Nowhere does that toughness come across more than on the soulful “Blame It on Me.” An awesome ballad that colors itself with a little Muscle Shoals soul, there is red dirt earthiness that is just completely raw. “You can say whatever you want, as long as its goodbye,” Chrisette wails coldly.
“The words to that song just popped in my head at 4 in the morning,” remembers Chrisette. “The next day in the studio, I talked to Chuck Harmony and he played me something a few hours later.” A producer/ songwriter who is part of Ne-Yo’s production collective Compound Entertainment, Chuck has worked on projects with Mary J. Blige, Janet Jackson and Celine Dion. “Me and Chuck actually met by chance at BMI about a year ago,” Chrisette recalls. “We were fooling around on the piano in the waiting room, and I just got a great vibe from him. A few months later my A&R played me a track, and it was Chuck.”
Since the release of her I Am, Chrisette has always toured the world with the Roots, Raheem DeVaughn and Solange. “To me, nothing is more important than touring,” she says. “Commutating with the audience through song can be magical. Singing in the studio is one thing, but you must be able to bring it to the stage too.”
Citing Japan and Barbados as two of her favorite spots, Chrisette explains, “In Japan, it is just about the music, and an artist is judged by the material, not the latest gossip. While, in Barbados audiences just show such a passion, like they can pick-up what is going on in your heart.” In addition, Chrisette also found time to record with The Roots (“Rising Up”) and The Game (“Let Us Live”).
“Honestly, I was a little scared when I went to work with Game, but he turned out to be one of the nicest people I’ve ever met,” Chrisette admits. “He said I was like his little cousin.”
As if that was not enough, Chrisette also started working on her acting chops after appearing on an episode of Girlfriends. Playing herself in "What's Black-A-Lacking," an episode directed by series star Tracee Ellis Ross, she says, “That experience was amazing, because they allowed me to have so much input and let me to write my own scenes. Truthfully, there is no feeling like seeing myself on TV.”
Currently studying with noted acting, Chrisette has set serious goals for herself. “I want to be able to do Shakespeare or a Rodgers & Hammerstein musical.”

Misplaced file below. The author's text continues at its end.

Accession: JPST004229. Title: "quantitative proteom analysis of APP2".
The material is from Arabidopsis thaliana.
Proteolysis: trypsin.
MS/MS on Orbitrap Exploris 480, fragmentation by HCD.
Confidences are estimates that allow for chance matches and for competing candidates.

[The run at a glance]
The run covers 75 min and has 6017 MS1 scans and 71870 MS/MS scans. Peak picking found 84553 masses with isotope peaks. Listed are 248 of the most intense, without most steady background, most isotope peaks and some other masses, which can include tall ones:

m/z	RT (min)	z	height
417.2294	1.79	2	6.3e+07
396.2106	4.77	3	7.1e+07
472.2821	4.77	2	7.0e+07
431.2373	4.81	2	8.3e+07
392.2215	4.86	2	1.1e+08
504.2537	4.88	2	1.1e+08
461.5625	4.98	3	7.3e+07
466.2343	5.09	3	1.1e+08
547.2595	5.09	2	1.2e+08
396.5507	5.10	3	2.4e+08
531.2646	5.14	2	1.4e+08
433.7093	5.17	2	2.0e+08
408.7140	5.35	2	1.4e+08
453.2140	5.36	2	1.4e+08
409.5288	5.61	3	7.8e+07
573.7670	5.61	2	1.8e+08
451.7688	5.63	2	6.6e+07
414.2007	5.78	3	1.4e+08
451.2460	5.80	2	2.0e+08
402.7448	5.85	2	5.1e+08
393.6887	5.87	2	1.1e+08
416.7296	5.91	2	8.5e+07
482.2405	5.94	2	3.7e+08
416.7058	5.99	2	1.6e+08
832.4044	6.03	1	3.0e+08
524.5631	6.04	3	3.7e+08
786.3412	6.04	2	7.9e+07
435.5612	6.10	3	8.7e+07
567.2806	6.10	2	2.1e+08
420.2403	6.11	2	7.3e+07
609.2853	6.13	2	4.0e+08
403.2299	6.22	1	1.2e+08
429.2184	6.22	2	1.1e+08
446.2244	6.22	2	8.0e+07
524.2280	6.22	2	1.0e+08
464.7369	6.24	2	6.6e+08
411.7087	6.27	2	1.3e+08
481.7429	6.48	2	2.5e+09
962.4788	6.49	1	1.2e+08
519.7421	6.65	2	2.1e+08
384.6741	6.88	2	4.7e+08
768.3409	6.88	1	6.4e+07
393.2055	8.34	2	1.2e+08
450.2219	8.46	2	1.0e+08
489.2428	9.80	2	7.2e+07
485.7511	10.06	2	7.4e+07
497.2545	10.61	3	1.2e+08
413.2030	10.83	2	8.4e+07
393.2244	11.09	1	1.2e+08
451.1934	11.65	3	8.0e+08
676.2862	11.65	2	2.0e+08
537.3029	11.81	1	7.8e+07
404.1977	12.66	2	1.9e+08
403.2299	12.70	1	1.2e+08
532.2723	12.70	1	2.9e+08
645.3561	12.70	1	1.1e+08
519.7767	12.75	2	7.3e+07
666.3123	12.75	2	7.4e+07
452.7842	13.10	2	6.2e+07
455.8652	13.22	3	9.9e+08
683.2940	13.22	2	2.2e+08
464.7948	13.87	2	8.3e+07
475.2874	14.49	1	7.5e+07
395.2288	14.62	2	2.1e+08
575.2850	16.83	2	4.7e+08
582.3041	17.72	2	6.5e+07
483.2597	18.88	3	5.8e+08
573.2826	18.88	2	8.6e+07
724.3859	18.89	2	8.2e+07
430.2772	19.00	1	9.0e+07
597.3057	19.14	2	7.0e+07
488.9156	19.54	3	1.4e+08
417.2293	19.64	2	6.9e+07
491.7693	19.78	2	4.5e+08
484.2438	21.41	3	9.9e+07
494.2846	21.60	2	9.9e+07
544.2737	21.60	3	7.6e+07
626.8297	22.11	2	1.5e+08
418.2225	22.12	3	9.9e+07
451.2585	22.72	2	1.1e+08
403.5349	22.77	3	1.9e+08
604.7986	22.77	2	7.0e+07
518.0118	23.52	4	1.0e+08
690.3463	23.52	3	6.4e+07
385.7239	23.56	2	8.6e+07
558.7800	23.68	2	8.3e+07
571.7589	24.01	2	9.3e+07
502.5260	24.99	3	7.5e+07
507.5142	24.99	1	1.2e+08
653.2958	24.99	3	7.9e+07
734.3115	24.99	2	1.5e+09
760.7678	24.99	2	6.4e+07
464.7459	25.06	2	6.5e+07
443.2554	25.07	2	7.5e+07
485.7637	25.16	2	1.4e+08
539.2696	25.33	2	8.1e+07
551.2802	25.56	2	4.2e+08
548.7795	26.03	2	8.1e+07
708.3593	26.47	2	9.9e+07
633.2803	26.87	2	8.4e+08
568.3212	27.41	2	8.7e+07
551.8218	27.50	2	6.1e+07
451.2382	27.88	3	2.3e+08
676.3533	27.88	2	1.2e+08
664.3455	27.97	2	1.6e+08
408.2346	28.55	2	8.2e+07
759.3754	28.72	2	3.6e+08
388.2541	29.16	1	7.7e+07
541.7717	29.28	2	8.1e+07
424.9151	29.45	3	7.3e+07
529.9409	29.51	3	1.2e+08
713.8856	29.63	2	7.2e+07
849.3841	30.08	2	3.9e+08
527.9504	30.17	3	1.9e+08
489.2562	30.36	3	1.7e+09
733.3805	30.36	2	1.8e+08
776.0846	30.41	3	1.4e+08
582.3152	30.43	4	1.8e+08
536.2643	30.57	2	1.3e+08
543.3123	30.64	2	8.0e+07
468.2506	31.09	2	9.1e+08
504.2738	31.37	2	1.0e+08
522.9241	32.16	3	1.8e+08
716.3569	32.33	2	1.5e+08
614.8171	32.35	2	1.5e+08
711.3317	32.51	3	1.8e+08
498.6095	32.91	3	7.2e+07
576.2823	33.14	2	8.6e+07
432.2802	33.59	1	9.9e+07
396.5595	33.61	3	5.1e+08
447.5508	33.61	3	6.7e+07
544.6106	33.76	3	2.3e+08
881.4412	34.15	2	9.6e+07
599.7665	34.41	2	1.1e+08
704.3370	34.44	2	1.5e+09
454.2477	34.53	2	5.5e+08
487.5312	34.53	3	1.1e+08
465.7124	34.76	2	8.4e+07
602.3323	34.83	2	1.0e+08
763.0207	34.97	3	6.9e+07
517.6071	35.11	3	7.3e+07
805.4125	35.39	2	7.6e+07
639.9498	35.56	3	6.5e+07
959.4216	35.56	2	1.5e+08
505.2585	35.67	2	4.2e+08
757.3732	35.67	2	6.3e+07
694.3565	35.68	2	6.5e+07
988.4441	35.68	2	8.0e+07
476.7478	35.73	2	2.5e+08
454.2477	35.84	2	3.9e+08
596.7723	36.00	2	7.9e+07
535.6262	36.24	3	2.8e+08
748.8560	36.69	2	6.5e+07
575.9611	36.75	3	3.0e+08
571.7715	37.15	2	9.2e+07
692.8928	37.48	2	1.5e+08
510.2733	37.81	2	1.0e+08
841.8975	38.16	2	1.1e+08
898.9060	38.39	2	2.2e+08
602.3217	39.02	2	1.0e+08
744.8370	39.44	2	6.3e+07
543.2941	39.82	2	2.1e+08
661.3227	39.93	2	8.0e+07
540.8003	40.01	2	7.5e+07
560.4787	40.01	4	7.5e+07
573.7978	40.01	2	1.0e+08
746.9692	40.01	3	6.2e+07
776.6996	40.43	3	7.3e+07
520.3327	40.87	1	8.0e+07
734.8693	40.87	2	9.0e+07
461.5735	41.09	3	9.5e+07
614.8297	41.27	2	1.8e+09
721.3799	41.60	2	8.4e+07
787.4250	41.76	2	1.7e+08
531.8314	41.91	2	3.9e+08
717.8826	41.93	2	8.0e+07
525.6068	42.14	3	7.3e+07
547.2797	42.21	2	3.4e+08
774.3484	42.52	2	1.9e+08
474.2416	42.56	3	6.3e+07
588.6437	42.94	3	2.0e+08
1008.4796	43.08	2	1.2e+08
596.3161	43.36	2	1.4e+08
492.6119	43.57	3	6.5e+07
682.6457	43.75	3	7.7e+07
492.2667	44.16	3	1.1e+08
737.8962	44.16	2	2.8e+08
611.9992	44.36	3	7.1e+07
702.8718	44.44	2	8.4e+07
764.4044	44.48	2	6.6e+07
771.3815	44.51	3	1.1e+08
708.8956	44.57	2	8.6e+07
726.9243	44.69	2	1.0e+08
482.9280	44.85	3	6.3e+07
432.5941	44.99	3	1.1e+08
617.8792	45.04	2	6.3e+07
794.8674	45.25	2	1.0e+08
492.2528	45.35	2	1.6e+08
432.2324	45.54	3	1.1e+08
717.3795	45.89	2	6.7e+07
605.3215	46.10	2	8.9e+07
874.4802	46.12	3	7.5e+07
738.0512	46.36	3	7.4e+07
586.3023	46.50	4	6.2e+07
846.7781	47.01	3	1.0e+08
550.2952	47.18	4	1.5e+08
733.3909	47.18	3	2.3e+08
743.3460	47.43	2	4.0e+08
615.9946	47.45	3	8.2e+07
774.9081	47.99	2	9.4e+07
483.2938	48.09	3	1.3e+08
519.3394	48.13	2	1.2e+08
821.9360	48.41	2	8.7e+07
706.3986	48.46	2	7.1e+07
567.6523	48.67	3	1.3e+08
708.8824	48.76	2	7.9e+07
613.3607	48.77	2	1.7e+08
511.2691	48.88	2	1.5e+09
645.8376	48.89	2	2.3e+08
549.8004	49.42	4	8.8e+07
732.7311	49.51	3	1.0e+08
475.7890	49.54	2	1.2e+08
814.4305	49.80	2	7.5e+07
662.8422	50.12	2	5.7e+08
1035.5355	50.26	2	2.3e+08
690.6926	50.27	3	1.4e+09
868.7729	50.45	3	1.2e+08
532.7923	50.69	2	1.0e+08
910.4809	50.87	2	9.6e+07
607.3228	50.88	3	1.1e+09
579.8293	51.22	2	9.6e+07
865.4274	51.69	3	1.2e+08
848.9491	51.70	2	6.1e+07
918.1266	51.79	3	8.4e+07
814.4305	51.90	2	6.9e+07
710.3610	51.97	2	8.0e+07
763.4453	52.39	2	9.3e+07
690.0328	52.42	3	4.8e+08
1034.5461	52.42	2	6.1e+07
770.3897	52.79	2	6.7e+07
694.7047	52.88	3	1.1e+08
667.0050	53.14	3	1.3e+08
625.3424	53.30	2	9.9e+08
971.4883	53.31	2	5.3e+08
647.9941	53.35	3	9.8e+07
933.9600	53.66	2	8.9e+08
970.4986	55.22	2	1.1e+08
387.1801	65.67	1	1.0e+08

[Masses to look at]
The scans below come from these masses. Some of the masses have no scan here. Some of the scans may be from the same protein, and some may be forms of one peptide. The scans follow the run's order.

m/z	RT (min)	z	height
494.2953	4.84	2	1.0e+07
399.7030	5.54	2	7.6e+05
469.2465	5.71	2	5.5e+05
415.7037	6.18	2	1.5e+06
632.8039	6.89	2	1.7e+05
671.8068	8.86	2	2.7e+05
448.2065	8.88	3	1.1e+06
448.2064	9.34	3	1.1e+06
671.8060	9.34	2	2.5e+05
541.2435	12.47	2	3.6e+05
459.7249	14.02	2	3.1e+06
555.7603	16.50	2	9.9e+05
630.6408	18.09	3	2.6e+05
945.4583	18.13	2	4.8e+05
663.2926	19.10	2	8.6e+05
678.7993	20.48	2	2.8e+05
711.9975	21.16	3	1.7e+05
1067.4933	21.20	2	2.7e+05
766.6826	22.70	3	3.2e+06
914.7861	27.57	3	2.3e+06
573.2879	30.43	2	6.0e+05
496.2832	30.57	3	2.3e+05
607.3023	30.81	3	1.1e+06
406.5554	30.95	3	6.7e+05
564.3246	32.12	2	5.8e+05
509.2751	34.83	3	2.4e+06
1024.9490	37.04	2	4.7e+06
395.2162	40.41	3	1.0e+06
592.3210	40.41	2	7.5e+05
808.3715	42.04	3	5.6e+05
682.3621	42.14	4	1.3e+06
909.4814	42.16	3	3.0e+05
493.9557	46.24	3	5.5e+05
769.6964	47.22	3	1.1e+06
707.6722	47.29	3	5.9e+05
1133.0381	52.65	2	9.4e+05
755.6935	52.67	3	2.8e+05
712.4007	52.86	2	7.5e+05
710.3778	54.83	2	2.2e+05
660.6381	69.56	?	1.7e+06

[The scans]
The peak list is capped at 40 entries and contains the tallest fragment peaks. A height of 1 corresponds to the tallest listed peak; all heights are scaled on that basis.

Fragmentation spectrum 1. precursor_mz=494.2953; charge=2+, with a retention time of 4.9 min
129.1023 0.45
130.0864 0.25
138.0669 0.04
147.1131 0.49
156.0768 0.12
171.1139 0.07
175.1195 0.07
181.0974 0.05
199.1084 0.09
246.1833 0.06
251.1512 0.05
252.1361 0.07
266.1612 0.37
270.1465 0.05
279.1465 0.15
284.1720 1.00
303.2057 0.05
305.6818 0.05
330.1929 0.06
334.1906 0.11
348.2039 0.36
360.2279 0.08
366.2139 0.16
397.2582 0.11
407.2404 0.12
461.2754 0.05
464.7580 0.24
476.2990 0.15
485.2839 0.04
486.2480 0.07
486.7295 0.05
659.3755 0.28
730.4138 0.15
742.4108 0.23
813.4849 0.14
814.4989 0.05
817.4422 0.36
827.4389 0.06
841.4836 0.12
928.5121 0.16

Though Chrisette admits to being rather conservative, it did not stop producers Harmony and Ne-Yo from trying to get her to be more risqué on record. “They used to joke about the ring that I wear that is basically my promise to myself to remain a virgin until I get married,” she admits. “As I told Essence magazine last year, I feel as though I represent for young girls.” In addition to working with the young girls who sing in the choir of her father’s church, Chrisette has set-up the American Young Ladies Foundation summer camp. “BET may not play my videos as much as others because of it, but I got to rep for my babies.”
It was from talking about her chastity that the Ne-Yo and Harmony were inspired to write “Another One.” Opening with a lovely acoustic guitar and Chrisette singing quietly, “Another One” slowly builds to the point of explosion. “That is my favorite song on the album,” Chrisette admits. Mixing rock guitars with hip-hop drum patterns, the track is an obvious winner. “Nobody capture New American music like Ne-Yo and the Compound crew.”
Working with producer/songwriter Rodney Jerkins was also another treat for Chrisette Michele. “Anybody who thinks they can go into the studio with Rodney and not work is kidding themselves,” she laughs. “When we worked on ‘Playing Our Song,’ he pushed me to the limit. Rodney is a genius who also works hard. I just kept thinking how lucky I was to have him on my album.”
While angst and heartbreak is part of Chrisette Michele’s persona on her sophomore project, the power and strength of Epiphany will not disappoint.